The latest federal spending estimates for the coming fiscal year show a sharp drop in investments in national housing and homelessness programs – confirming a trend over the past two decades of steady erosion in federal support for affordable housing and homelessness initiatives (as noted in the Wellesley Institute’s Precarious Housing in Canada 2010 report). The latest spending estimates from the federal Treasury Board report that overall spending at Canada Mortgage and Housing Corporation (CMHC – the federal government’s national housing agency) will be cut from $3.1 billion in fiscal 2010 to $1.9 billion in fiscal 2011 – down by 39% (see page 175 of the estimates).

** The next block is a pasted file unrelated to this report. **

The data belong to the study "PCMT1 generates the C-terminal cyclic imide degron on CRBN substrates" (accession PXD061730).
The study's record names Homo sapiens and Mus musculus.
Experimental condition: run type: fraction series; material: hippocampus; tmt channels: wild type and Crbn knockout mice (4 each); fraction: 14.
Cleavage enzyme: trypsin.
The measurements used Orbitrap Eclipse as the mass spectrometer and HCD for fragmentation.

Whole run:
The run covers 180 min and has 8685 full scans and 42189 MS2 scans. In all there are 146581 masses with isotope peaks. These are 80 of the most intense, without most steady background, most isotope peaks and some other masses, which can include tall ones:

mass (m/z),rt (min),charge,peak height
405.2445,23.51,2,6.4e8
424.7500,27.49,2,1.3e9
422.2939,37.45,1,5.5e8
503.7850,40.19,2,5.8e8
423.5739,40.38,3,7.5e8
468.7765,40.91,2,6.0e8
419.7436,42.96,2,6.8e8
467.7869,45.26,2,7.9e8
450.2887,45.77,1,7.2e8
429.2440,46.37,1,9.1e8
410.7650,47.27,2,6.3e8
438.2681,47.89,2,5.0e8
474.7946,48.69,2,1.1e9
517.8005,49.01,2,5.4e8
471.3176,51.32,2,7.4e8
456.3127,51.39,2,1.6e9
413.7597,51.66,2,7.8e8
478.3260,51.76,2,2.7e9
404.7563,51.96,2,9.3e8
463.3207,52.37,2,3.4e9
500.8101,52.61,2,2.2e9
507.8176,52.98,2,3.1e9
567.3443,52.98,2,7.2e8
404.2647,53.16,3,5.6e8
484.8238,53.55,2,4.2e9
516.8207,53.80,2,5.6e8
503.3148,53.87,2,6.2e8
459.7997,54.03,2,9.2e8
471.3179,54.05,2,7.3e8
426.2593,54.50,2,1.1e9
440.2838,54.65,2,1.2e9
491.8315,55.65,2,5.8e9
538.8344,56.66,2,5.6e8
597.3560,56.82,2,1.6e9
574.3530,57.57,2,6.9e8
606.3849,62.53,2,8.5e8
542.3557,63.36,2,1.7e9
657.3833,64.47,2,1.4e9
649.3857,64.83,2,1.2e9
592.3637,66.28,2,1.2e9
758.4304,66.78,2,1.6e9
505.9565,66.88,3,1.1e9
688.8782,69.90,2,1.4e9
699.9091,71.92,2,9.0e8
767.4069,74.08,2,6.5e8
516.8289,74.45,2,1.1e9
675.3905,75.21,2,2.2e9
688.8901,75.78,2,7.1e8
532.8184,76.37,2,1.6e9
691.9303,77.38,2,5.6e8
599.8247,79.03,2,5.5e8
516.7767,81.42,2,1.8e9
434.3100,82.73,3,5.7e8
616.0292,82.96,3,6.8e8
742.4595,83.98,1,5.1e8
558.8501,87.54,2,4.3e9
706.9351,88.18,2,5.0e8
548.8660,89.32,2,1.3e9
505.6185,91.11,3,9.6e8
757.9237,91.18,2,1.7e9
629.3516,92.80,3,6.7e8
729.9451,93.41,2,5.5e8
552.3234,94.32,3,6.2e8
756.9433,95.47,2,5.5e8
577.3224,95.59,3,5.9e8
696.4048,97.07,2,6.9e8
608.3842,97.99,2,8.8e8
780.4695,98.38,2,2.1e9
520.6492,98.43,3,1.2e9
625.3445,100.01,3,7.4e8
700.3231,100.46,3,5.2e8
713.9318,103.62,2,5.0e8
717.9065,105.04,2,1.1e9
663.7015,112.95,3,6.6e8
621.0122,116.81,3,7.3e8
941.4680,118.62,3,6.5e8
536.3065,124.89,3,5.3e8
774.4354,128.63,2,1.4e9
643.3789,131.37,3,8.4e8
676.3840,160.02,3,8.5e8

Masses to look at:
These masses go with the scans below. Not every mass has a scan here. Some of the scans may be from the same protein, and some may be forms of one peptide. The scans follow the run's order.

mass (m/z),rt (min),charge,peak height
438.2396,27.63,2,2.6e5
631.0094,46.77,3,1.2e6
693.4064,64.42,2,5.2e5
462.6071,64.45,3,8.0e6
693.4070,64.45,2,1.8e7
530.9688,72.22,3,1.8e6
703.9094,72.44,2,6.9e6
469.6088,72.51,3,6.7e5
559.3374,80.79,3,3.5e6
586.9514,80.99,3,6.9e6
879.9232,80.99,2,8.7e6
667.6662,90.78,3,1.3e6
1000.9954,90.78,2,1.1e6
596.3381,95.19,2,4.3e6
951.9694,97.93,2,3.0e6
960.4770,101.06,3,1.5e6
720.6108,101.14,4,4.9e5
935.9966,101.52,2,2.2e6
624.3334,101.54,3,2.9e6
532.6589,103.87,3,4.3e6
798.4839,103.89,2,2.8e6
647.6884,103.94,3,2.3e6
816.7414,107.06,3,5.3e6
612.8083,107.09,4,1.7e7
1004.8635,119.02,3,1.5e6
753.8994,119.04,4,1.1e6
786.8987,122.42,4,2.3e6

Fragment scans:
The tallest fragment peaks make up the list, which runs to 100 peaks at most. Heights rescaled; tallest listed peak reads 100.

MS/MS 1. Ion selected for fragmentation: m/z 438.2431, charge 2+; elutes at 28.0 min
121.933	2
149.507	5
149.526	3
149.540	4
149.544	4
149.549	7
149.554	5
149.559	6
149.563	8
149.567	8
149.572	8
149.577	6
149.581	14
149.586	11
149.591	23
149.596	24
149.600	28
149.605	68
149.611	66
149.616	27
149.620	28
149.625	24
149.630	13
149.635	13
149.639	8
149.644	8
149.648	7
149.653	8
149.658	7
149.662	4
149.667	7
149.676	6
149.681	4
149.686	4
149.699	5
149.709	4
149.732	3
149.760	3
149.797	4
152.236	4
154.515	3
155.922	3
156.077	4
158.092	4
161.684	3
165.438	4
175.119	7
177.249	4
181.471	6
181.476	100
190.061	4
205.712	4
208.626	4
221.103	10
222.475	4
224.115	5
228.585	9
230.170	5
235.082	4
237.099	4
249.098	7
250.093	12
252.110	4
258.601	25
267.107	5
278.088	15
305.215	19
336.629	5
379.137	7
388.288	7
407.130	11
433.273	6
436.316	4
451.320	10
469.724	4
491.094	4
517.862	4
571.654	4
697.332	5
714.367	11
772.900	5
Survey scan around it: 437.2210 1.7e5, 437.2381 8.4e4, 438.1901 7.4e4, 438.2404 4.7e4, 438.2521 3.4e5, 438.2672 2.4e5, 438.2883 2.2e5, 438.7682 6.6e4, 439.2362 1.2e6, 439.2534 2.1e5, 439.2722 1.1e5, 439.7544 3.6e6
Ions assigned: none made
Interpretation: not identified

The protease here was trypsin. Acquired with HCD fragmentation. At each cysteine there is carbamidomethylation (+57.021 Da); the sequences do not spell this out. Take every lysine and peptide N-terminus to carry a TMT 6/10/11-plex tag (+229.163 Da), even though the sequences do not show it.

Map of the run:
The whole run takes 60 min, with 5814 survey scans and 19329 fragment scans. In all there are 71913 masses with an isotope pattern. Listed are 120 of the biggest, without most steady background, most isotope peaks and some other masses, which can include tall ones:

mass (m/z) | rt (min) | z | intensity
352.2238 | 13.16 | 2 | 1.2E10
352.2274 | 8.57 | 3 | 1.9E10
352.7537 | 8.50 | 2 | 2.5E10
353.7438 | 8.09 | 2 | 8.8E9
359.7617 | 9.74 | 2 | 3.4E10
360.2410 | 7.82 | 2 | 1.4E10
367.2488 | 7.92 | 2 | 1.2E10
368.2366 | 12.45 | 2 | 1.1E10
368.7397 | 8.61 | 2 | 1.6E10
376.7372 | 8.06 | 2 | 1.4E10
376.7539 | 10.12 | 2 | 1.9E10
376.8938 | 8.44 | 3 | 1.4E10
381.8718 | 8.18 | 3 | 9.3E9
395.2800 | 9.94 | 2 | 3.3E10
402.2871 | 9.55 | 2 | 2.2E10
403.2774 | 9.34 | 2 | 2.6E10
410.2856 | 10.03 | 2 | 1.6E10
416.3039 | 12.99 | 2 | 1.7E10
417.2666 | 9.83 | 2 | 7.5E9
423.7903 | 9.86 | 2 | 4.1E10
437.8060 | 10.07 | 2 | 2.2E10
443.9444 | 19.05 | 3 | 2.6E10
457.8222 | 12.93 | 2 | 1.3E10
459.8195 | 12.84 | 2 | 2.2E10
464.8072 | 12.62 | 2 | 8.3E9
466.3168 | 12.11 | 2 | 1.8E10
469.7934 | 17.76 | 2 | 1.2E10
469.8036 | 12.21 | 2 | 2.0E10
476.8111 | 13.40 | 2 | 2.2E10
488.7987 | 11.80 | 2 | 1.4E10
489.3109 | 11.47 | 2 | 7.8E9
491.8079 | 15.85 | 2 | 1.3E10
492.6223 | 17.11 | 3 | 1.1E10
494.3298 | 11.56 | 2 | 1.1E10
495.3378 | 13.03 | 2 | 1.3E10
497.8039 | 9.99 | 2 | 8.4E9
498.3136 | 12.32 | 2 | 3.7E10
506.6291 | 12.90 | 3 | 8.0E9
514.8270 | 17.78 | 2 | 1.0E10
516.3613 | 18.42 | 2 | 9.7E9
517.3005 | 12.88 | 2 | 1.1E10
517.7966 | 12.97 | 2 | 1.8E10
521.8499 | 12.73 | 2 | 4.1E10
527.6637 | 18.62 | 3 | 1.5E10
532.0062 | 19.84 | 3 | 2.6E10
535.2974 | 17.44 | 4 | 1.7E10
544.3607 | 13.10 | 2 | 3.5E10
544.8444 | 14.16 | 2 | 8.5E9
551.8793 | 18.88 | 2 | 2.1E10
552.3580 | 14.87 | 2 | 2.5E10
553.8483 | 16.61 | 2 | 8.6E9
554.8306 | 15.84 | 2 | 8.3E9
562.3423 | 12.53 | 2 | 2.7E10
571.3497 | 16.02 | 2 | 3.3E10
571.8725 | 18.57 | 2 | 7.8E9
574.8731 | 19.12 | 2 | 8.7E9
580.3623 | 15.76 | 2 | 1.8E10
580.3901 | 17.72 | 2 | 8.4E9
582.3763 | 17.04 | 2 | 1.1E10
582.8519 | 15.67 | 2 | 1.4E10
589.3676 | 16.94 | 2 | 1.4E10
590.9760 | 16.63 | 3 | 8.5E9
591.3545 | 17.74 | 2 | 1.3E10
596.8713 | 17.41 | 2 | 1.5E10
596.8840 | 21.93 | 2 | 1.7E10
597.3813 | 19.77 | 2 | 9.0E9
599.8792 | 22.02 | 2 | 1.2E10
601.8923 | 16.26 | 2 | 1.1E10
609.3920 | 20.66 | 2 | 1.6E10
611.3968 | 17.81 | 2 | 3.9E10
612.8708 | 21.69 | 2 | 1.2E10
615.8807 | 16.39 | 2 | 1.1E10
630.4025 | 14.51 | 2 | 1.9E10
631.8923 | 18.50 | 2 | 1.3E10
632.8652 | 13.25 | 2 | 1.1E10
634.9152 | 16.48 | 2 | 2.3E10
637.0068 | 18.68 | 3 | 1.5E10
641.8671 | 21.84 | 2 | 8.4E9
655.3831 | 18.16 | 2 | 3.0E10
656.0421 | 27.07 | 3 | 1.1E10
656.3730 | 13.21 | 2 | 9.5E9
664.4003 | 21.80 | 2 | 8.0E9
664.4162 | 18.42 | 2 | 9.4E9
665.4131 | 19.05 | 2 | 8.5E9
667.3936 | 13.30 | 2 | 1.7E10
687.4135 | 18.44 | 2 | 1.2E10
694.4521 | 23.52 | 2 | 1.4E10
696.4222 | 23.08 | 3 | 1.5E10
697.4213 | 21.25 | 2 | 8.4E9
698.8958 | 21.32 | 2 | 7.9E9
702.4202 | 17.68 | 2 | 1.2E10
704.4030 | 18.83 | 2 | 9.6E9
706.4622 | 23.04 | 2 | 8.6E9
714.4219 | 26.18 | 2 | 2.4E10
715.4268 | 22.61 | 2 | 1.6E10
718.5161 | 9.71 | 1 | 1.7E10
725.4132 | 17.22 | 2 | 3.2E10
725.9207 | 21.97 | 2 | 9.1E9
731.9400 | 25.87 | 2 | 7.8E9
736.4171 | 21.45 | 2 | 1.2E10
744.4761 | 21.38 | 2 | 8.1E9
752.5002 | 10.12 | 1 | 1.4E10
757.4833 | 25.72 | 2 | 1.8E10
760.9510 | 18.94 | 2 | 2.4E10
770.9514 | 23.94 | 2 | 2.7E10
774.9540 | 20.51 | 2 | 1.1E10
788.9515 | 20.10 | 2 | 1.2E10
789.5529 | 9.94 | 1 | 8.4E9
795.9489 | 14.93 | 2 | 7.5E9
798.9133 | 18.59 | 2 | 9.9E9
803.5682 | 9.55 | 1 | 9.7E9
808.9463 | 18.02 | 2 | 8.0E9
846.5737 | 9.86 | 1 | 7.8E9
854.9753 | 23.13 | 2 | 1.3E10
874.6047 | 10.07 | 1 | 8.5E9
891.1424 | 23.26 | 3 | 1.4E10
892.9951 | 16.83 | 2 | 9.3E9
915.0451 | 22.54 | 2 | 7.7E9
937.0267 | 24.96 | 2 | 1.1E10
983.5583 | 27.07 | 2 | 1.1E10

Funding for Canada’s national homelessness plan is to be cut by 11% from $124 million to $110 million, and funding for national homelessness research will be cut by 70% from $2.5 million to $750,000 (page 178). CMHC’s corporate forecasts also confirm major cuts: The federal affordable housing initiative is slated to be cut to zero by 2014, the overall number of subsidized homes will drop by 50,200 by 2014, and the number of homes renovated under national programs will be cut by 96% from 2010 to 2014 (with only 745 home repairs in all of Canada scheduled for that year). The sharp cuts to housing and homelessness spending come at the same time that CMHC is reporting that its net income will more than double from $911m in 2010 to $2b in 2014. While Canada is cutting, the US is planning major investments in housing and homelessness solutions.